THE HONG KONG dollar’s movement is signifying tight liquidity. — REUTERS
ONE ASSESSMENT of the Hong Kong dollar’s dramatic turnaround in recent months is that it’s a sign of things to come.
The moves reveal structural tightness in the city’s liquidity conditions, according to Morgan Stanley. Hong Kong banks have far less idle cash on hand, after the amount of funds on loan soared to the highest since 2002 relative to deposits. Throw in a diminished pool of interbank liquidity and potentially high demand for the currency, and wild moves in local short-term rates are likely to occur more often.
Volatility in the city’s interbank rates has been especially acute since mid December, stoking a nearly 0.8% gain for the Hong Kong dollar in a month — a big move for a pegged currency. While analysts initially blamed the sudden strength on seasonal demand for cash and an unwind of short positions, the Hong Kong dollar has continued to gain in January. It rose to the strongest level since early 2017 last week, only months after flirting with the weak end of its trading band with the greenback.
“The currency will likely fluctuate around 7.8 per greenback and stay mostly on the strong half of the trading range,” said Becky Liu, head of China macro strategy at Standard Chartered Bank (HK) Ltd. “Interest rates will be volatile. Any large demand for cash will result in significant moves in borrowing costs when the pool of liquidity is so small.”
Liquidity in Hong Kong’s financial system was so tight last month that banks had to resort to authorities more often for short-term cash. The Hong Kong Monetary Authority (HKMA) — the city’s de-facto central bank — loaned out the most money in more than a year on Dec. 31 through its discount window. Borrowing costs, known as Hibor, have edged lower since then but remained higher than the interest rates on the US dollar.
Another sign of tighter liquidity is the small aggregate balance — a gauge of interbank cash supply. It’s down 70% over the past two years, near the lowest since the aftermath of the global financial crisis. The HKMA spent most of that money defending the currency peg as the Hong Kong dollar was repeatedly pushed to 7.85 per greenback, the weakest it can technically trade.
Making matters worse is that Hong Kong lenders’ loan-to-deposit ratio soared over recent years to 90% in November, close to the highest since March 2002, according to official data. This came as local currency savings posted the smallest increase in more than a decade in 2019, as prolonged anti-government protests threw the economy into recession.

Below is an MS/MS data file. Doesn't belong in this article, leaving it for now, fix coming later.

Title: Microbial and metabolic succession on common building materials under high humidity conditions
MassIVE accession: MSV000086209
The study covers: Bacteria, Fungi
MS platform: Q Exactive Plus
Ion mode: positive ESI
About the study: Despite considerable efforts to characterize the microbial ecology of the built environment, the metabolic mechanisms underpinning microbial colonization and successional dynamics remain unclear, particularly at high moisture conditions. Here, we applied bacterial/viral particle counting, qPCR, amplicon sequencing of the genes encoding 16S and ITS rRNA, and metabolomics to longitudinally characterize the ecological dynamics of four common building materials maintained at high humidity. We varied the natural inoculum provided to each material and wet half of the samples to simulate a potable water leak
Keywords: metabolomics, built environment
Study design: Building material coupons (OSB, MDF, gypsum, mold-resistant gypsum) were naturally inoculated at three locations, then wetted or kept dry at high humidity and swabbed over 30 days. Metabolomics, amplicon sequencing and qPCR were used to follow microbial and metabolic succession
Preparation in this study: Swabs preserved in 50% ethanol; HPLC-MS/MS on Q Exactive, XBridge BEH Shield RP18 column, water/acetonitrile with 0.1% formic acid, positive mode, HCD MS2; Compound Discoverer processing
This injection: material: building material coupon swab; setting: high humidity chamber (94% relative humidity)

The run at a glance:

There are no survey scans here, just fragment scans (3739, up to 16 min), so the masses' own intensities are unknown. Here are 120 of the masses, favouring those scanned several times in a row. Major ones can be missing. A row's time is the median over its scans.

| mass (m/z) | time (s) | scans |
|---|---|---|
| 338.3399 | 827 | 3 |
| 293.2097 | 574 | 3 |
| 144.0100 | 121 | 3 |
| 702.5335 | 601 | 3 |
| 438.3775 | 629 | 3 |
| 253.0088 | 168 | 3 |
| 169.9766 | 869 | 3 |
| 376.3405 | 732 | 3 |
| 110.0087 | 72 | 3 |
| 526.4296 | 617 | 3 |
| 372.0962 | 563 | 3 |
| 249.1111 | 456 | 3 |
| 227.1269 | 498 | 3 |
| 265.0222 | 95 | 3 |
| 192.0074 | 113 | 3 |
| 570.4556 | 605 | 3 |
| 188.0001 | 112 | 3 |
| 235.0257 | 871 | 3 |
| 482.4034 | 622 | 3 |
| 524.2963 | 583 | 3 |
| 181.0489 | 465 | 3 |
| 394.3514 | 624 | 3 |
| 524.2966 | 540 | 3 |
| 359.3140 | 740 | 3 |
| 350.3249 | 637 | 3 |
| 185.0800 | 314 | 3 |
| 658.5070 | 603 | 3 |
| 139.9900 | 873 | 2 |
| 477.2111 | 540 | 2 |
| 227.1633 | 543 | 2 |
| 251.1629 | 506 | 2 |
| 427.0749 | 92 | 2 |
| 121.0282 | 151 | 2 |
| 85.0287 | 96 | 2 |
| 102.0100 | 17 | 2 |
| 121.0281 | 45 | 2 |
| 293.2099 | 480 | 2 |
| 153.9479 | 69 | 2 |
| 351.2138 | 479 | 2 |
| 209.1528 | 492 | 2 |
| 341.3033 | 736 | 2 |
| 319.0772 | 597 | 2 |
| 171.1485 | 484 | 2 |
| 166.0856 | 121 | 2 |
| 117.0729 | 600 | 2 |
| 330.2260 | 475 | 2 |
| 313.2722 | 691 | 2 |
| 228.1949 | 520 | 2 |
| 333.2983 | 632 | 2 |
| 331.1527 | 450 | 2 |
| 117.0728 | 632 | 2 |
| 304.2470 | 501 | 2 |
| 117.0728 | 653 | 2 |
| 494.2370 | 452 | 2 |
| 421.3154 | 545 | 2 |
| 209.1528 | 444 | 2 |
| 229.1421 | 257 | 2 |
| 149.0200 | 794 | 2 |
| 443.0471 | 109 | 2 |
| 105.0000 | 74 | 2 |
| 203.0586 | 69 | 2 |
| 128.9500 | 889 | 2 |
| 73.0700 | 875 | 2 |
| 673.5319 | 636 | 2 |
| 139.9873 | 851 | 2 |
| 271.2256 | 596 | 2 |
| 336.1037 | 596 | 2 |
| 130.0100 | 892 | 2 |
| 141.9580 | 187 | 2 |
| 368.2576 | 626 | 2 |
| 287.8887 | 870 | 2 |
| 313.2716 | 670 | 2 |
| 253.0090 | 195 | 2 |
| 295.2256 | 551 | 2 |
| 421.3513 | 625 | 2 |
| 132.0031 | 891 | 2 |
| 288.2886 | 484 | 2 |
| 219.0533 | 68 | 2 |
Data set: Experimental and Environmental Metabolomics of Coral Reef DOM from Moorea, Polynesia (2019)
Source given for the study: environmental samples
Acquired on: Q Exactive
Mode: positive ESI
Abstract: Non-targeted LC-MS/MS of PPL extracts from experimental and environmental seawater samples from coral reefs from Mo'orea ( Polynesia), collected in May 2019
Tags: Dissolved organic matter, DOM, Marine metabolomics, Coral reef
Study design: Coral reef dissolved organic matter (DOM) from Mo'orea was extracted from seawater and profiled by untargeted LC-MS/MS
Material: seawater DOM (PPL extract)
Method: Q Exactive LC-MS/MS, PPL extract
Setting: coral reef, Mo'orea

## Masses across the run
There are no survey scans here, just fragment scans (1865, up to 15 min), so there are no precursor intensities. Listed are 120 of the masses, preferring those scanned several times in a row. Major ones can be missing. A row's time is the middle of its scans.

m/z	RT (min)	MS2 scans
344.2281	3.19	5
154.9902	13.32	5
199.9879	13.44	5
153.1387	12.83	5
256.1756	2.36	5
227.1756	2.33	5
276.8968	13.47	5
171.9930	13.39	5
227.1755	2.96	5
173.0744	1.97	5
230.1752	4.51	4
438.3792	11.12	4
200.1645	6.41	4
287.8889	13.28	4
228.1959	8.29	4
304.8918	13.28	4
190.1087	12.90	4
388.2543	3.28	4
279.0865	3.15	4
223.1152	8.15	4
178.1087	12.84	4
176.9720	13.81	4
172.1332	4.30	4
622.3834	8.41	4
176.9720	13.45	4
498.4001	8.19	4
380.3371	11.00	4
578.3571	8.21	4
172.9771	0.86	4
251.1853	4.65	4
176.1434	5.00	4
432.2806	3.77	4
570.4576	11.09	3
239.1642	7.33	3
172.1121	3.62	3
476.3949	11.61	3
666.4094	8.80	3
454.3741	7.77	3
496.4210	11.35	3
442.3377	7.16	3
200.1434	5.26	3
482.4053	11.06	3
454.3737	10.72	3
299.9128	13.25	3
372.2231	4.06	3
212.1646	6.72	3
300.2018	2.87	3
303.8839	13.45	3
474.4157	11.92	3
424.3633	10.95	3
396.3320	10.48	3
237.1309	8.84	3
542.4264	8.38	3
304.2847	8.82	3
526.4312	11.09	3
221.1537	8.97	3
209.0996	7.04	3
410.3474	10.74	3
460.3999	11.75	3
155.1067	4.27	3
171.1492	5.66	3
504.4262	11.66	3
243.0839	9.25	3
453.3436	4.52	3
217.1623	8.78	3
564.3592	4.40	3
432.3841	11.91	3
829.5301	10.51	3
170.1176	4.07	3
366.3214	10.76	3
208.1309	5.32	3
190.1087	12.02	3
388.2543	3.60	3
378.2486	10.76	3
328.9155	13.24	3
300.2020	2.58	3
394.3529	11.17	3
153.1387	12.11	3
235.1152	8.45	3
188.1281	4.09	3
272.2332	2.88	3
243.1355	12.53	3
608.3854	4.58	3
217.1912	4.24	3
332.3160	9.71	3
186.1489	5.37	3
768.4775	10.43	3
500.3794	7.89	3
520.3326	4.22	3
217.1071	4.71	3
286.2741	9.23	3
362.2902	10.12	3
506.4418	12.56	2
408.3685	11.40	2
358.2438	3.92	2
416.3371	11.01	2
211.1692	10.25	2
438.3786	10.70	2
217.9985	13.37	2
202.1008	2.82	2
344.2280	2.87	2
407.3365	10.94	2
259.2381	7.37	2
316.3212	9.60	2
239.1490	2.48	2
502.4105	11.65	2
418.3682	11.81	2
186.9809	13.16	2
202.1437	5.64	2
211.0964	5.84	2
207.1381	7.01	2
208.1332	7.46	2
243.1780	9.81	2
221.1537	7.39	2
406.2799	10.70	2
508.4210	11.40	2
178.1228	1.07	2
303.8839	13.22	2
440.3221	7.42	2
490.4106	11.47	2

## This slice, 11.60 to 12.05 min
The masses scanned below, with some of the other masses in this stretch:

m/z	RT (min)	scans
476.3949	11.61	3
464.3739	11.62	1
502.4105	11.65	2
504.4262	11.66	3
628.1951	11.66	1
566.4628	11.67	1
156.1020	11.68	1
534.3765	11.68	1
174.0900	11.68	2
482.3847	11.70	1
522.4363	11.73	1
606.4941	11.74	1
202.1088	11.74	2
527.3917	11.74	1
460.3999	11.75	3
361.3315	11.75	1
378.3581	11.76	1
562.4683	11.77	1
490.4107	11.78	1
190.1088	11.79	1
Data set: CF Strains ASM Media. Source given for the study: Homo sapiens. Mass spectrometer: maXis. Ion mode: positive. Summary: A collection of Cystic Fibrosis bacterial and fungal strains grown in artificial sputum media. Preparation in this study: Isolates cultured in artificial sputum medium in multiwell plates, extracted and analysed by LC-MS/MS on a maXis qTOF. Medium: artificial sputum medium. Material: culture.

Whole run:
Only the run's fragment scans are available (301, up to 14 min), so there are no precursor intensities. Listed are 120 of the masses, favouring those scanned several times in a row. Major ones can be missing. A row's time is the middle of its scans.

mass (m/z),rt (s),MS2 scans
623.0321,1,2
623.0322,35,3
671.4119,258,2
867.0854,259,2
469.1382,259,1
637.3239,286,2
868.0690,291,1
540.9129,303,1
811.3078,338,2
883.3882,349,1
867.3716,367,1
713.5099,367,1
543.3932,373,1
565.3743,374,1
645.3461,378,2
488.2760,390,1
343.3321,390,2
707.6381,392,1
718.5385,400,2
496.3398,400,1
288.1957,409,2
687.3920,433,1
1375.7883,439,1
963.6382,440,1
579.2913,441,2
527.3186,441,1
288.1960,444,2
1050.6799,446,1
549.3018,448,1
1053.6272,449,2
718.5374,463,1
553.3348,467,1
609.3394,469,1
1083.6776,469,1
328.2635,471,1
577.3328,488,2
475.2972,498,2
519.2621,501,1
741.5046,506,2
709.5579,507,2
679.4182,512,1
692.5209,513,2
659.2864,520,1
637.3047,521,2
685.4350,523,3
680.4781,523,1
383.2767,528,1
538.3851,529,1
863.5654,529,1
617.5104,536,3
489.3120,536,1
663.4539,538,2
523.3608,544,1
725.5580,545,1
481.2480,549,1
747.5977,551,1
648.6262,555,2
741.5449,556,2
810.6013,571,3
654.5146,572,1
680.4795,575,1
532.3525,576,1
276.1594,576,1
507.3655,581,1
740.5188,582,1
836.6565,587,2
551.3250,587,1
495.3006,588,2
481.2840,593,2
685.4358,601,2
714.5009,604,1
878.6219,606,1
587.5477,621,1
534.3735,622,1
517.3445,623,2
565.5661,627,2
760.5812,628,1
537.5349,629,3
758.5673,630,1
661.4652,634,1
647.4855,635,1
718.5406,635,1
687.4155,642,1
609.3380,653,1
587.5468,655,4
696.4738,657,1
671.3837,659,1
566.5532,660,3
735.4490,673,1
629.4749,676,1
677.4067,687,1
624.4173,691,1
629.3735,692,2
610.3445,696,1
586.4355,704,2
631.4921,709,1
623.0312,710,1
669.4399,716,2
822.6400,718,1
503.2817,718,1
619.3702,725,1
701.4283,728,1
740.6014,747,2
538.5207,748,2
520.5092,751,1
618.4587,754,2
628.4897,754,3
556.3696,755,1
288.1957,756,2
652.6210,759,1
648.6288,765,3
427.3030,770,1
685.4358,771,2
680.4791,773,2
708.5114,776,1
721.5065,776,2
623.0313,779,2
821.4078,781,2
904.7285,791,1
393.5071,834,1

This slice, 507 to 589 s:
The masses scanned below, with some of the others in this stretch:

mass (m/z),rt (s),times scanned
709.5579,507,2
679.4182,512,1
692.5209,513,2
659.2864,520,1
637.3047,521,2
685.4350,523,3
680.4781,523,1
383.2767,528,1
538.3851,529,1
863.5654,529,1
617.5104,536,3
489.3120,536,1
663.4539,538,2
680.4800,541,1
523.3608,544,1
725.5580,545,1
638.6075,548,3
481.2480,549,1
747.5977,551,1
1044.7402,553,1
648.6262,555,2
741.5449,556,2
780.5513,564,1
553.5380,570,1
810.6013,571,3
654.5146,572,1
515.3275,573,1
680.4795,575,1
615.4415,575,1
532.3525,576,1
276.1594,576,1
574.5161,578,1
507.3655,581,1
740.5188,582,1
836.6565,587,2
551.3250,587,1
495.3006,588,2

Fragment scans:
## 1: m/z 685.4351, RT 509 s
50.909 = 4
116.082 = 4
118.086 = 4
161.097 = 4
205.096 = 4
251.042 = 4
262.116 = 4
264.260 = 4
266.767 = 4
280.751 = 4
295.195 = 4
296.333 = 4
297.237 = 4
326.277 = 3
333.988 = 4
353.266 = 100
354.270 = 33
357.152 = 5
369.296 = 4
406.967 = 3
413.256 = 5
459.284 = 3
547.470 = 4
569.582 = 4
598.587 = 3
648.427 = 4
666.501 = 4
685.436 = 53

The HKMA has previously said that financial markets remain stable.
The Hong Kong dollar’s surge since December is what happens when the city’s dwindling pool of cash meets increasing demand for the currency. Mainland investors have to buy the Hong Kong dollar to fund their purchases of the city’s stocks — something they’ve been doing for 41 straight days. And after Alibaba Group Holding Ltd.’s November share sale in the city, which temporarily locked up funds, more Chinese companies considering following suit.
Some Chinese corporates may also now prefer to hold the city’s dollars rather than the greenback for fear that trade tensions could escalate again, Standard Chartered’s Ms. Liu said. Hong Kong is seeing “structural changes” in liquidity, she added.
Tighter liquidity and wilder swings in the front-end borrowing costs will translate to the Hong Kong dollar moving “in a more volatile and less predictable pattern,” said Chun Him Cheung, a strategist at Morgan Stanley.
Demand for the Hong Kong dollar will probably increase ahead of the Lunar New Year holidays later this month, according to Khoon Goh, head of Asia research at Australia & New Zealand Banking Group Ltd. That could briefly push the currency to the strong end of its band, he added — which would be the first time since 2016.
The market is already expecting further strength. On Friday, the Hong Kong dollar’s overnight Hibor surged the most in more than a week, while the one-month tenor climbed for the first time in eight sessions. The currency rose to the strongest level since March 2017, its fifth weekly gain. It weakened 0.01% to 7.7673 per dollar as of 9:35 a.m. Monday.
The volatility in front-end Hibor is “now structurally higher” given the smaller aggregate balance, Morgan Stanley’s Cheung wrote in a note last week. “Until the aggregate balance is replenished, volatility in short-term Hibor would likely increase with each passing quarter.” — Bloomberg